Formative and Summative Decision Support System Evaluation

Originally published 14 February 2008

Understanding formative versus summative evaluation provides some useful distinctions to consider when planning the evaluation of decision support projects. My perception is that more evaluation is needed of decision support system (DSS) projects.

Formative evaluation occurs during decision support system design and development and summative evaluation occurs once the development project is completed and the decision support system is in use. Some authors associate formative evaluation with evaluations by users and summative evaluations with expert and managerial evaluations. There are a number of different approaches to evaluation that differ based on when the evaluation occurs, either during the development process or when the project is complete, the intentions of the evaluator, providing a formative constructive evaluation versus obtaining a judgmental summative evaluation, and who does the evaluation, internal or external evaluators. You'll want to confirm how formative and summative are used when you are in a discussion about evaluating a DSS. I suggest the following definitions.

A formative evaluation involves judging the worth of a program/project, activity or software system while development activities are occurring. Formative evaluation focuses on intermediate or preliminary outcomes and results during the development process.

A summative evaluation involves judging the worth of a program/project, activity or software system at the end of the development process and following implementation. The focus is on assessing immediate and longer term outcomes and results.

Potential users should provide the primary feedback for the formative evaluation of a decision support/business intelligence system and the evaluation criteria should primarily focus on user interface and usability issues. As part of a formative evaluation of a model-driven DSS, the model needs to reviewed and validated by an "expert." Formative evaluation of a knowledge-driven DSS needs to verify the rules and knowledge base. Examining data and document quality are legitimate issues in the formative evaluation of data or document-driven DSS.

For a large-scale model-driven DSS project, summative evaluation should include assessments by users and expert evaluators. Criteria should be broader and the impact of the model-driven DSS on decision making and the organization should be assessed.

For both formative and summative evaluations, one can collect four main types of data using a variety of data collection methods:

  1. Impressionistic or subjective data from developers, users or potential users of the DSS.
  2. Objective data from an unbiased observer. In most situations, the observer will use an explicit, structured assessment protocol.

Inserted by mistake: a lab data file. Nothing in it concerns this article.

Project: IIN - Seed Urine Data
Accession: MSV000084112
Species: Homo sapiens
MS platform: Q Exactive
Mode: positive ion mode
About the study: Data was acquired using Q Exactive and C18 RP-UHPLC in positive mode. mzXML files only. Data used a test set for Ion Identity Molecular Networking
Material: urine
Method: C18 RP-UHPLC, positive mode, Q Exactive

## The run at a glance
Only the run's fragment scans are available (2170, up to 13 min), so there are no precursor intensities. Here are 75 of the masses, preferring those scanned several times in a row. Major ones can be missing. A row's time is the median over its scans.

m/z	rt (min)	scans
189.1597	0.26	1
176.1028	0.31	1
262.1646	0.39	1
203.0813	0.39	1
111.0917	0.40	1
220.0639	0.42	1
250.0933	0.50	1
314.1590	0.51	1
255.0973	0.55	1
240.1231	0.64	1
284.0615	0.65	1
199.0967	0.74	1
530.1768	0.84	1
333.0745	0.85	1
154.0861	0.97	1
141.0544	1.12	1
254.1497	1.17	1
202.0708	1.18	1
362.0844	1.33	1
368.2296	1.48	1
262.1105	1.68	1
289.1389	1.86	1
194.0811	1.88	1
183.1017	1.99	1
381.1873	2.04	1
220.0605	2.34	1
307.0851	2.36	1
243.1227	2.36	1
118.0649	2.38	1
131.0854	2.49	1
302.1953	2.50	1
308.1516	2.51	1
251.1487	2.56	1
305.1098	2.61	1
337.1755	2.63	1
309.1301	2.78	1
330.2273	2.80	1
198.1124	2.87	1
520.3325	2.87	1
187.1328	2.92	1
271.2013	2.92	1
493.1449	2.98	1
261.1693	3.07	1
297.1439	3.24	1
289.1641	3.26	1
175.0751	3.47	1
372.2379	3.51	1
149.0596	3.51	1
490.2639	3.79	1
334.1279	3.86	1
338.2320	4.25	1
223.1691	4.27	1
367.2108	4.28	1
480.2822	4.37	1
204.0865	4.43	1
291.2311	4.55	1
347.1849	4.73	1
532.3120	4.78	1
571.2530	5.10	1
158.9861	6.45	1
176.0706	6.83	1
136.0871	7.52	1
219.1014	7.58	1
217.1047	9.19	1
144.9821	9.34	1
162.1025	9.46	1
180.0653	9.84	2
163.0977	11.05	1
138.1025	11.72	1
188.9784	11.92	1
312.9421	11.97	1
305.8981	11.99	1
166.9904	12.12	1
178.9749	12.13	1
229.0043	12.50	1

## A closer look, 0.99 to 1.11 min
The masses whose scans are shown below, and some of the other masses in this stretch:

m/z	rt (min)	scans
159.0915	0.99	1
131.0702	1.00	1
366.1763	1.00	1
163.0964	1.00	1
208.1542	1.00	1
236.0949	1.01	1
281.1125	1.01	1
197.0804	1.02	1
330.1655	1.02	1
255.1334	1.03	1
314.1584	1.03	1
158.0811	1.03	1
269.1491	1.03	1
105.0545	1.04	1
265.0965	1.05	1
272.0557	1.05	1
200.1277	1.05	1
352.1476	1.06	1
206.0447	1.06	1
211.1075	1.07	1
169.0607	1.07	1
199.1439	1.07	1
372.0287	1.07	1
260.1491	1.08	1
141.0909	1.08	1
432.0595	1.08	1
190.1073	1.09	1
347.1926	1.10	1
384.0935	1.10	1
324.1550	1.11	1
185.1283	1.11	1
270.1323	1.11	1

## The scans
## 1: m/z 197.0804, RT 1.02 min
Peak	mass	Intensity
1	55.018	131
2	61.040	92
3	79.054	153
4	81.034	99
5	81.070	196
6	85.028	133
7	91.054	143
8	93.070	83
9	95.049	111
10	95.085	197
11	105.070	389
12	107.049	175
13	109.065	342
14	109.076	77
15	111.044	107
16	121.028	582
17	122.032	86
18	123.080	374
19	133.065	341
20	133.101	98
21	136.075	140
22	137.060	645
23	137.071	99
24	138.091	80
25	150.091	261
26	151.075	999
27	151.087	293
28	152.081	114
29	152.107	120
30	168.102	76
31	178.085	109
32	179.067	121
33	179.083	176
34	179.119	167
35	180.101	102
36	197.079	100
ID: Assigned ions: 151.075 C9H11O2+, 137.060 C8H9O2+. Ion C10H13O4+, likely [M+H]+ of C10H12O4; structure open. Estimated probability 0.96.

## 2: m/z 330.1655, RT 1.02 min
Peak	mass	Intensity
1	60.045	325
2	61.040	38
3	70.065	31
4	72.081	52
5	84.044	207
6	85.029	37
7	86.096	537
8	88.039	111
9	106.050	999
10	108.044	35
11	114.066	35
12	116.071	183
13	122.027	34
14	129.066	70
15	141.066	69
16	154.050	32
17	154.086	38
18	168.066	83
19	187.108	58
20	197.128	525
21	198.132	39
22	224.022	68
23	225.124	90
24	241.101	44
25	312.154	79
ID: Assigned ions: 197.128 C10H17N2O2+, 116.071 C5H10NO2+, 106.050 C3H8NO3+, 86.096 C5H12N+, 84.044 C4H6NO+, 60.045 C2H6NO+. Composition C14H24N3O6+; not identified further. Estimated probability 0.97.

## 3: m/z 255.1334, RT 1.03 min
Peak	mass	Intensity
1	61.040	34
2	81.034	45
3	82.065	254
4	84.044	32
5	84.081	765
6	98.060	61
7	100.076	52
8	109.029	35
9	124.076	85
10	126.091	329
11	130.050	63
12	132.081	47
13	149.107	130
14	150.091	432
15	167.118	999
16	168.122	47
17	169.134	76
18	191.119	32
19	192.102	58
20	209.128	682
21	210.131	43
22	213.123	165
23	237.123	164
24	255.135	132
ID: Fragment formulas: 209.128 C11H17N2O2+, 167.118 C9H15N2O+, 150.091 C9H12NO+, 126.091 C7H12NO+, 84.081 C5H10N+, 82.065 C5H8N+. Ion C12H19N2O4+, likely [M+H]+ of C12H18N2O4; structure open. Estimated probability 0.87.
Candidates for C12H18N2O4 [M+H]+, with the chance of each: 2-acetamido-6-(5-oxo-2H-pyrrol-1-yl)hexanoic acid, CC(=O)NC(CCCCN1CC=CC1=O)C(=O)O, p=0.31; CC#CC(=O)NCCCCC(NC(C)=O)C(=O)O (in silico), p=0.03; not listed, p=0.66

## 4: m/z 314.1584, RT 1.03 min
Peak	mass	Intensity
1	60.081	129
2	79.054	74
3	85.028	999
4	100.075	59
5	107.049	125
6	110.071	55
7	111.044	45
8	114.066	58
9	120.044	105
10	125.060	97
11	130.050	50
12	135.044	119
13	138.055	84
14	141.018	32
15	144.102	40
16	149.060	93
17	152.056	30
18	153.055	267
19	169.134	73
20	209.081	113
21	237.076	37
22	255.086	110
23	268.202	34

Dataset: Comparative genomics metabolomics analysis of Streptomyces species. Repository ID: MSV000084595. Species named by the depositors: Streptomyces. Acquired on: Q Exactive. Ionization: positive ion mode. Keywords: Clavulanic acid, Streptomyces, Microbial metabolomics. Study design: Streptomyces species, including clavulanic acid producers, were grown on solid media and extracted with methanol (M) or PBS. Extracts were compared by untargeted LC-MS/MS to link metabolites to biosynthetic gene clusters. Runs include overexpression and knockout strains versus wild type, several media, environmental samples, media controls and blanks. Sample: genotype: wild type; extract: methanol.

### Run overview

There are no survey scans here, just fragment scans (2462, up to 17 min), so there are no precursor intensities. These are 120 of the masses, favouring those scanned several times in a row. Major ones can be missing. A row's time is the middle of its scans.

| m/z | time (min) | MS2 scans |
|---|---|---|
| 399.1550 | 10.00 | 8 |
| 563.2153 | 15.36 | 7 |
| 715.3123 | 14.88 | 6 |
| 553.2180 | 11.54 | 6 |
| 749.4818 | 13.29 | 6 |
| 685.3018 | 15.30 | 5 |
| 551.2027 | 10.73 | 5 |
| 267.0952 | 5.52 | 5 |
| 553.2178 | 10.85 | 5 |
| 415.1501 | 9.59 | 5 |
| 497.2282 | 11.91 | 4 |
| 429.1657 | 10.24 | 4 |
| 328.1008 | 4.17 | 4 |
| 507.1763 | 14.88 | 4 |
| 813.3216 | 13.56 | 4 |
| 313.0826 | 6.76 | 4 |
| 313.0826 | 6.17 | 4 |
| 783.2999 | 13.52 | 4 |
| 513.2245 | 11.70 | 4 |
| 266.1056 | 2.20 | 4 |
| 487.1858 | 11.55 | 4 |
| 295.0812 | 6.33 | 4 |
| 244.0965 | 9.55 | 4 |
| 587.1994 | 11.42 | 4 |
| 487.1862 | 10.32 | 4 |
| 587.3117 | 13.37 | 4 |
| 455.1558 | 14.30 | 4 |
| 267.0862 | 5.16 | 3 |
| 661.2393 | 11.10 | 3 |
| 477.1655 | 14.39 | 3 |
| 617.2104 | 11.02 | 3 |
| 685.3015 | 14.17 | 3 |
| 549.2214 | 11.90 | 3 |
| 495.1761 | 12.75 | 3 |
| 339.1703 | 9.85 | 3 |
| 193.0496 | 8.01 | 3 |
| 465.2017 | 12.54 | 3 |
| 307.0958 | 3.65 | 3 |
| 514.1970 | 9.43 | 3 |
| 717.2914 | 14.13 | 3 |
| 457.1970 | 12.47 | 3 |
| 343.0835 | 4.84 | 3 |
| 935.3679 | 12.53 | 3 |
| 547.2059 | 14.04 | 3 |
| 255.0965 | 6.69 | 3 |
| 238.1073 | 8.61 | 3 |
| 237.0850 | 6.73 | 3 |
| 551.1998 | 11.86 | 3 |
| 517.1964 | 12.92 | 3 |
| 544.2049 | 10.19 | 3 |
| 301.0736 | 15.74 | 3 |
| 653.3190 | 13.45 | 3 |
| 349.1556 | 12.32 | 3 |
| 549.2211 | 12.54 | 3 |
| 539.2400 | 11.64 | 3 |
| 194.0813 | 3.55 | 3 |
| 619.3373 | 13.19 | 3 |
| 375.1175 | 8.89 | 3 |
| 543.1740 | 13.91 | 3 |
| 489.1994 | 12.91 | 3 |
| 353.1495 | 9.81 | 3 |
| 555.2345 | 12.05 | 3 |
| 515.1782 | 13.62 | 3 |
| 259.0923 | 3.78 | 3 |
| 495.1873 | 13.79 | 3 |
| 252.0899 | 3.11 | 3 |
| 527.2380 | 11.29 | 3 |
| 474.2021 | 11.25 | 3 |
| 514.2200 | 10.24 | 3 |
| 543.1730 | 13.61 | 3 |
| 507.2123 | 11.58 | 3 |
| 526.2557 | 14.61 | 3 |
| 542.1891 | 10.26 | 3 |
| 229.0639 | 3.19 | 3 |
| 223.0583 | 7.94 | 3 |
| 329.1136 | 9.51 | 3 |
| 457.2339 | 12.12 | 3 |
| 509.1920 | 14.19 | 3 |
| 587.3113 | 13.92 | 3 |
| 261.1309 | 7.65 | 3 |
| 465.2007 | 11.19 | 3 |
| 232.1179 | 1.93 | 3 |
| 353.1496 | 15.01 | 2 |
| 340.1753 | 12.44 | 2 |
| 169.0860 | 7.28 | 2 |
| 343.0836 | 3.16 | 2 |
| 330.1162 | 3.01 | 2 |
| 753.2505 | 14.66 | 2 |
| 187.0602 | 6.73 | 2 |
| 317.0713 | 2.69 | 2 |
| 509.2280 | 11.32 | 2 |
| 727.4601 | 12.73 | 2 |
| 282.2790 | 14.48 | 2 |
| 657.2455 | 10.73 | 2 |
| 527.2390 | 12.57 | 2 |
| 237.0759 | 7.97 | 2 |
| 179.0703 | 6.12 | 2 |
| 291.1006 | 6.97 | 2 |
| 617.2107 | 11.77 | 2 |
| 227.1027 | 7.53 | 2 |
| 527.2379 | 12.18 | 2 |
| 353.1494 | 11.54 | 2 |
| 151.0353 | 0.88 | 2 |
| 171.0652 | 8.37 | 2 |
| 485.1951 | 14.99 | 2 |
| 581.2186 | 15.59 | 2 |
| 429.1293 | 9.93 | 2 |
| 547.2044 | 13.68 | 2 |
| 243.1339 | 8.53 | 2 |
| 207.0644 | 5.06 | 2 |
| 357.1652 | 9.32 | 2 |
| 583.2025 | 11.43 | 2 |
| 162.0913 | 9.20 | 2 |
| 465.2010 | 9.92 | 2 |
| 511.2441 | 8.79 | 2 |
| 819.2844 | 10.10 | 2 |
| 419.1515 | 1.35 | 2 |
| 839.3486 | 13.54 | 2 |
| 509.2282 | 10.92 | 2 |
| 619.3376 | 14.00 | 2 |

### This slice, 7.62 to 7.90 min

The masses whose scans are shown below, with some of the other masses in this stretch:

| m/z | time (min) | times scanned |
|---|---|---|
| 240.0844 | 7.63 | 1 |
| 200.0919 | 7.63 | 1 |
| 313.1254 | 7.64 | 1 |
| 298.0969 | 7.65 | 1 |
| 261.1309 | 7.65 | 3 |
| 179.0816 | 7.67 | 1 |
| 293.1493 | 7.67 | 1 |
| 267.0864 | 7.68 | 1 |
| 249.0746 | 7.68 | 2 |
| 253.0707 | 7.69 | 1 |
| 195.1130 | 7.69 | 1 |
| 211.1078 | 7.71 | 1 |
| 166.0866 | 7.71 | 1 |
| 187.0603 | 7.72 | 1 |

3. Qualitative data in text, audio or video format. The data may include answers from potential users to open-ended questions, or anecdotal or impressionistic comments from an observer or a developer. Based upon my own experiences in formative evaluation situations, videotapes of user interactions with a DSS prototype can be especially helpful.
  4. Quantitative data is used, but some DSS developers seem to favor anecdotal evidence. Quantitative data should be collected about the use of a DSS. The data may be collected by the decision support software, in a user questionnaire, or from numerical scores given by observers.

As this discussion suggests, a comprehensive evaluation of a DSS may include collecting all four types of data. We generally expect that qualitative data is more likely to be subjective or impressionistic. Also, we can collect and interpret both quantitative and qualitative objective data. We can collect data using questionnaires and expert reviewers, by videotaping one-on-one interaction between a user and an evaluator, and by using a small group of observers. In either a formative or summative evaluation, data from users and potential users should have the major impact on the conclusions. It seems that the key is to create a positive, constructive feedback loop in formative evaluation. If the evaluation suggests the system cannot be built, then managers need to act quickly to end the project. A positive approach to evaluation can result in ending or improving a DSS project or in discontinuing use or rebuilding a legacy DSS.

A number of web pages credit Robert Stakes with the following quote: "When the cook tastes the soup, that's formative; when the guests taste the soup, that's summative." I haven't found a citation for Stakes' quote, but it's interesting and worth repeating. As always your comments, feedback and questions are most welcome.


  1. LinguaLinks®, SIL International

  2. Northwest Regional Educational Laboratory, Program Evaluation,

  3. Phillips, B., Social Research: Strategy and Tactics (3rd Edition), New York, NY: Macmillan, 1976.

  4. Power, D. J., “What is the difference between formative and summative DSS evaluation?” DSS News, Vol. 4, No. 2, January 19, 2003.


SOURCE: Formative and Summative Decision Support System Evaluation

  • Dan PowerDan Power

    Daniel J. "Dan" Power is a Professor of Information Systems and Management at the College of Business Administration at the University of Northern Iowa and the editor of, the Web-based knowledge repository about computerized systems that support decision making; the editor of; and the editor of DSS News, a bi-weekly e-newsletter. Dr. Power's research interests include the design and development of decision support systems and how these systems impact individual and organizational decision behavior.

    Editor's Note: More articles and resources are available in Dan's BeyeNETWORK Expert Channel. Be sure to visit today!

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